constructor(x: number, y: number, colour: string) {
    super(x, y);
    this.colour = colour;
  // Override distance method
  distance() {
    return `Colour: ${this.colour}, Distance: ${super.distance()}`;



An interface defines the structure of an object. Interfaces contain property names and types but don't contain implementation.

interface User {
  name: string;
  id: number;

function printUser(user: User) {
  console.log(`${} - ${}`);  

let user = {name: "Bob", id: 1};

Interfaces can also describe function types.

interface SearchFunc {
  (source: string, query: string): boolean; 

let search: SearchFunc;
search = function(src, qry) {
  // Search implementation


Generics provide parametrised types. The type parameters are specified inside angle brackets.

This allows code to be written flexibly while retaining type safety.

function firstElement<T>(arr: T[]): T {
  return arr[0]; 

let num = firstElement([1, 2, 3]); // num is inferred as number
let str = firstElement(["a", "b"]); // str is inferred as string  


TypeScript provides excellent tooling support including:

  • Compilers like tsc to transpile to JavaScript
  • Linters like ESLint to catch errors and enforce style
  • Formatters like Prettier for code consistency
  • Testing frameworks like Jest with additional TypeScript support

TypeScript has great integration with JSX and React with the react and react-dom type declarations.

Popular frameworks like Angular come with TypeScript support built-in.


The key aspects of coding in TypeScript include:

  • Optional static type annotations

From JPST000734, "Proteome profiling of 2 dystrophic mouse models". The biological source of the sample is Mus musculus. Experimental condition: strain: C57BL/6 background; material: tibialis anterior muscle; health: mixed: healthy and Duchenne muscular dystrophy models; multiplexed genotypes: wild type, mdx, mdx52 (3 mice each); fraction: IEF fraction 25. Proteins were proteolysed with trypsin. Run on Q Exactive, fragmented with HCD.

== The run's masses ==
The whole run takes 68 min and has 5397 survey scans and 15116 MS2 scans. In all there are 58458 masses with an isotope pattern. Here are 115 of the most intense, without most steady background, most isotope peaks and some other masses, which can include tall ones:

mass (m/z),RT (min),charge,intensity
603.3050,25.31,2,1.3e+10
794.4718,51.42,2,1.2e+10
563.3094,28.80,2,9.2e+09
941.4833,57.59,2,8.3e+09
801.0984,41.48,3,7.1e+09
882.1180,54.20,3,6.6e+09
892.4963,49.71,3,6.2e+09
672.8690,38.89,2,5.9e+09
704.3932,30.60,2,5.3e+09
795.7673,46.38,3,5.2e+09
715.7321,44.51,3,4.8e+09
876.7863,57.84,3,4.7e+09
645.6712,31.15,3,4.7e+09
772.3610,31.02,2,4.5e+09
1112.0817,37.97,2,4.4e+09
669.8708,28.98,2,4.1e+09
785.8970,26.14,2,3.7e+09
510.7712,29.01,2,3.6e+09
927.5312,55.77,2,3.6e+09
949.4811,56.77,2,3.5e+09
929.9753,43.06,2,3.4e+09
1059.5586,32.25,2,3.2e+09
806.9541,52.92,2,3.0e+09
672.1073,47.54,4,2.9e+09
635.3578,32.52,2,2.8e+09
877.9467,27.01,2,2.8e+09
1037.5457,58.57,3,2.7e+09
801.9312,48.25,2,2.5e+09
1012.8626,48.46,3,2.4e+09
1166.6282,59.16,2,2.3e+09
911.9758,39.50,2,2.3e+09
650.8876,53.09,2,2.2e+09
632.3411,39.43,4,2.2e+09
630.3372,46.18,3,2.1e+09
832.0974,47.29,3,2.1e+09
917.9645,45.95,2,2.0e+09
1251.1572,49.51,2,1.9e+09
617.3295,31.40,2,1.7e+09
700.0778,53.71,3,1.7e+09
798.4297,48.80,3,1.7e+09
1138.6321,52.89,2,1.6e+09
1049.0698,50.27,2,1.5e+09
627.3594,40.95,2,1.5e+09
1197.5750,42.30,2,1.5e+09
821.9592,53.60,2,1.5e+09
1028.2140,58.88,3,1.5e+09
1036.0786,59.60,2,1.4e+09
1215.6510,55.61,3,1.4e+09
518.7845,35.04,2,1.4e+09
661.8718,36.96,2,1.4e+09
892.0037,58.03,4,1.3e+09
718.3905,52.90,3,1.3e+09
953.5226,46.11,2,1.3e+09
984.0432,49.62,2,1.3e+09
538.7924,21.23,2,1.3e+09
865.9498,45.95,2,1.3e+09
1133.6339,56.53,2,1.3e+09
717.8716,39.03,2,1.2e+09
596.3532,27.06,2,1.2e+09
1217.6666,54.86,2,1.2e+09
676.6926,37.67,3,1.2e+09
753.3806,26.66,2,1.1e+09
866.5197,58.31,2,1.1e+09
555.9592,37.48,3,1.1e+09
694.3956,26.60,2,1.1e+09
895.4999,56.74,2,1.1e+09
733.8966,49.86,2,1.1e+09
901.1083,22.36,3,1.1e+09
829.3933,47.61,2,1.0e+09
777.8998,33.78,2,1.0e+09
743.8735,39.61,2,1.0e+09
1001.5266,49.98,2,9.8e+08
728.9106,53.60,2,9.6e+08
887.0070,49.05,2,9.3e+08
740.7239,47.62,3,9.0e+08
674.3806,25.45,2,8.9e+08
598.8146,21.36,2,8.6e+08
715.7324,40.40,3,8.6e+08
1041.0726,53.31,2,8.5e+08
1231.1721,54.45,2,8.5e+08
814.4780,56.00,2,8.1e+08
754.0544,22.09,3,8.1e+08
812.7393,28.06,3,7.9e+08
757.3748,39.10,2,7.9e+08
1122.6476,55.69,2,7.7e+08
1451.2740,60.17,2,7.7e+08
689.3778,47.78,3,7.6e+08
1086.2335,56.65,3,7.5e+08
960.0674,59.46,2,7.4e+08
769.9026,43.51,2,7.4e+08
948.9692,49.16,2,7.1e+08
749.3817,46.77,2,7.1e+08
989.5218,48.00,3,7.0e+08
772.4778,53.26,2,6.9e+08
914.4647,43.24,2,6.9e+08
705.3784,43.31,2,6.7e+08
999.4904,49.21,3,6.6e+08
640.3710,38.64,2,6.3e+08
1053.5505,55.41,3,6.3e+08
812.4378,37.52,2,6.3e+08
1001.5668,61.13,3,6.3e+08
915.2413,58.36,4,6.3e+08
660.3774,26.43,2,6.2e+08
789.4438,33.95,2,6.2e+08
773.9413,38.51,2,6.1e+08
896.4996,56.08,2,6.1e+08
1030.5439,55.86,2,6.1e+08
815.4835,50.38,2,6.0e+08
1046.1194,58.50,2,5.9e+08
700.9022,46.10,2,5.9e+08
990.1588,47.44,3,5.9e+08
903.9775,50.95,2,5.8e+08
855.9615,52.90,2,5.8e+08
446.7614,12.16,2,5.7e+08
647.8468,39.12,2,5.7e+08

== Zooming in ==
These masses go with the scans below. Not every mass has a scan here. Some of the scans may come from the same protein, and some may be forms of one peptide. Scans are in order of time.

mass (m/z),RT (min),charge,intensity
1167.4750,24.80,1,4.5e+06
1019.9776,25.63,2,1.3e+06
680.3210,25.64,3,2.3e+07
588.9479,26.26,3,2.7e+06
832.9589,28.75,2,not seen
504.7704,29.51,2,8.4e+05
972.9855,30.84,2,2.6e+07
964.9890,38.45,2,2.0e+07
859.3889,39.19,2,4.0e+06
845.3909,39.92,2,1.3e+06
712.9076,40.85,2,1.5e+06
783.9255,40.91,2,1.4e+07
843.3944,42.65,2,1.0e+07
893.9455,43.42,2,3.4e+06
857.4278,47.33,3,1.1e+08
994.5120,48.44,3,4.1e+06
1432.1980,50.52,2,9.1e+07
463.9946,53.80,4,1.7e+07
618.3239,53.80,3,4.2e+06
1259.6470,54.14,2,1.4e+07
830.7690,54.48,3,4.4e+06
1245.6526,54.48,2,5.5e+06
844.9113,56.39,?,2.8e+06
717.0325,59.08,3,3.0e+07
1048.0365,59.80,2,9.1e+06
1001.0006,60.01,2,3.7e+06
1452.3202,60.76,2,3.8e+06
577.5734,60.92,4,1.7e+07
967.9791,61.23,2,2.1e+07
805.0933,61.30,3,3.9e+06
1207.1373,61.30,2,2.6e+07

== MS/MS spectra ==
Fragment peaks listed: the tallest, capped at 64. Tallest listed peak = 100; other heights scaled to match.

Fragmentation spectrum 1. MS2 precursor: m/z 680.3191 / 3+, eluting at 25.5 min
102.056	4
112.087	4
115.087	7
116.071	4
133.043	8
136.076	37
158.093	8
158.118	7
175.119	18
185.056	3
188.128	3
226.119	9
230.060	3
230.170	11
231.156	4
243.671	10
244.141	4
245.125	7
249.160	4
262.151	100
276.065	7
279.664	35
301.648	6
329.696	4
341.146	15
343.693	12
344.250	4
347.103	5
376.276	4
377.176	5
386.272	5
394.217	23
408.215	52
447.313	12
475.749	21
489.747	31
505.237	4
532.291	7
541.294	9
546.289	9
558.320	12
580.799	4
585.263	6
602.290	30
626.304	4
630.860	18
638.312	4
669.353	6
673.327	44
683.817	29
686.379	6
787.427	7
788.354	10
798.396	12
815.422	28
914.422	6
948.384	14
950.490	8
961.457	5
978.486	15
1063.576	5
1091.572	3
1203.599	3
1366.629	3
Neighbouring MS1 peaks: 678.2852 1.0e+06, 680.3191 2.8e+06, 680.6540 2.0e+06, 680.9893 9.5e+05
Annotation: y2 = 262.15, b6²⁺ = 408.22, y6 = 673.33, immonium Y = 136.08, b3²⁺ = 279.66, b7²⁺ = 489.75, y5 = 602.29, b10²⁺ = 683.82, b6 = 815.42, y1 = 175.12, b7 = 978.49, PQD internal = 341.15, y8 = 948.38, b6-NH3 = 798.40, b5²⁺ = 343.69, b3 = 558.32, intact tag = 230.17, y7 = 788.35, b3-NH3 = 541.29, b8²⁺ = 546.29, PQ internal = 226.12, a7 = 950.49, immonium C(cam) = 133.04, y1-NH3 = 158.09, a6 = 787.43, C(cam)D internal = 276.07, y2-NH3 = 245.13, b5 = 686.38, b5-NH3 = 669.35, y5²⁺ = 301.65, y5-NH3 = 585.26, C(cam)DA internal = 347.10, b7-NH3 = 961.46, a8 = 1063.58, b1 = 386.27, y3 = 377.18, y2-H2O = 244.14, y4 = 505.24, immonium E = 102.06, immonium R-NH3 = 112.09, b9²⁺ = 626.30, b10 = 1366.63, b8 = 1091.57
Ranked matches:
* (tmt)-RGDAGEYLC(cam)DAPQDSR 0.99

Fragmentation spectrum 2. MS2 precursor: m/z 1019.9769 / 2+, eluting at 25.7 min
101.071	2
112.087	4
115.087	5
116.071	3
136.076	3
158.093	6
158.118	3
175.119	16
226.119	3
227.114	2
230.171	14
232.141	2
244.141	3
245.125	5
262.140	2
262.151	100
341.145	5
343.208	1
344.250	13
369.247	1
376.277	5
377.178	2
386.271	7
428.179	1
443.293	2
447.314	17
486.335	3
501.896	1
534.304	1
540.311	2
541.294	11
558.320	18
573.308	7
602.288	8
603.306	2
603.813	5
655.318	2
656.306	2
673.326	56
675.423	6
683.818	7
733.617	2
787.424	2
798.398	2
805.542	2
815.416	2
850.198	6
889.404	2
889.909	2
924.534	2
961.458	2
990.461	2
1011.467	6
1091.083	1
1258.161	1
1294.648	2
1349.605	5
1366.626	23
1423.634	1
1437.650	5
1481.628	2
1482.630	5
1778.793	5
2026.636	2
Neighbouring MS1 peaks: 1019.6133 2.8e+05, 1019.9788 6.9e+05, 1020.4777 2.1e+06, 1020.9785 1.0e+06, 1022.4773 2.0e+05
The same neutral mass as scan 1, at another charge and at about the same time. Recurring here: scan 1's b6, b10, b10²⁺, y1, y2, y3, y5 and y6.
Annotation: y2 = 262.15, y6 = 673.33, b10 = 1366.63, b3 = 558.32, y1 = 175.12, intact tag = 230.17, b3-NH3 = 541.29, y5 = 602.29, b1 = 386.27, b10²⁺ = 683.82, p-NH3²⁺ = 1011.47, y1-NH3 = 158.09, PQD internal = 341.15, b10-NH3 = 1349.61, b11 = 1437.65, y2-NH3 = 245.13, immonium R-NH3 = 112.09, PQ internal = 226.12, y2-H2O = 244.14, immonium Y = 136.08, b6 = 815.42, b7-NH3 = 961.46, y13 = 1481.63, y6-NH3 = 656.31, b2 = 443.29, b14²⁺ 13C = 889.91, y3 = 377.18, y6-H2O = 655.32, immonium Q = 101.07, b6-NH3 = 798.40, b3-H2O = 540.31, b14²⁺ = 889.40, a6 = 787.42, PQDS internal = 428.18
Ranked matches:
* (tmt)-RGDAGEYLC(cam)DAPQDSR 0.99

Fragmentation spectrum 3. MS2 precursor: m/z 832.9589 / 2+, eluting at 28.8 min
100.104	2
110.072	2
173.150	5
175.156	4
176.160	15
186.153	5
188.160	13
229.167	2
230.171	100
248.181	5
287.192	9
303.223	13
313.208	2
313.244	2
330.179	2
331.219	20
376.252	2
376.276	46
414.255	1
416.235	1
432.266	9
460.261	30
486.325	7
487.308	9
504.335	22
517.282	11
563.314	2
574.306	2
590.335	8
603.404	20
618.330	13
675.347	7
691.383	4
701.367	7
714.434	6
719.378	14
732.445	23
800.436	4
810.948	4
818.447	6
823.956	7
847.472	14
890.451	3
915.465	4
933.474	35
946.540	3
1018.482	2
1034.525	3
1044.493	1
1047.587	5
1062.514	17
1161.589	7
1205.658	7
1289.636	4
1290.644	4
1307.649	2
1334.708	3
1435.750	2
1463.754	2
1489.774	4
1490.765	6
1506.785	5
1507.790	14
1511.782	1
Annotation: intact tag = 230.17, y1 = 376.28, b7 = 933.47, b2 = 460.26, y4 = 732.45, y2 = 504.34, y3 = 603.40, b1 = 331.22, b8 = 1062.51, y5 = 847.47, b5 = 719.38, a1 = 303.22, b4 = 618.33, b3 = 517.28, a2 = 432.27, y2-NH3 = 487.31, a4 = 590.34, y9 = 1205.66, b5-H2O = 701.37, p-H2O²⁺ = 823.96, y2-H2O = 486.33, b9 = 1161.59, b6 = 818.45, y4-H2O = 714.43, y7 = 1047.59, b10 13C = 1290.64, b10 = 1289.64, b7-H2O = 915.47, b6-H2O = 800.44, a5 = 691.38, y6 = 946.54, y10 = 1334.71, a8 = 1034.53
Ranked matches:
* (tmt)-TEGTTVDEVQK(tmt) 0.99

• Traditional object-oriented classes
  • Interfaces to define contracts
  • Generics for parameterized types
  • Excellent tooling and editor support

TypeScript makes it easy to write scalable apps with a familiar syntax. The optional types bring more robustness and prevent bugs. Definitely consider using TypeScript for your next JavaScript project!

Frequently Asked Questions

What are the benefits of TypeScript?

TypeScript offers benefits like early error catching, easy refactoring with IDE support, and better auto-complete and documentation. It makes large JavaScript codebases more manageable and less bug-prone.

Does TypeScript replace JavaScript?

No, TypeScript compiles to plain JavaScript so it augments rather than replaces JavaScript. The emitted JavaScript can run wherever standard JavaScript runs.

Is TypeScript worth learning?

Yes, TypeScript usage is growing rapidly and can be a valuable skill. Understanding TypeScript improves your general programming abilities. TypeScript roles are in high demand.

Is TypeScript only for large projects?

No, TypeScript can bring benefits to projects of all sizes. Even individual .ts files can utilise types. Scaling up is easier with TypeScript already in place.

What code editors support TypeScript?

All major code editors like VS Code, WebStorm, Atom, Sublime, and Vim provide excellent support for TypeScript.

This article is part of an ongoing series in Typescript you might like to read our article on How to migrate from JavaScript to Typescript

About the author: Daniel West
Tech Blogger & Researcher for JBI Training

+44 (0)20 8446 7555

[email protected]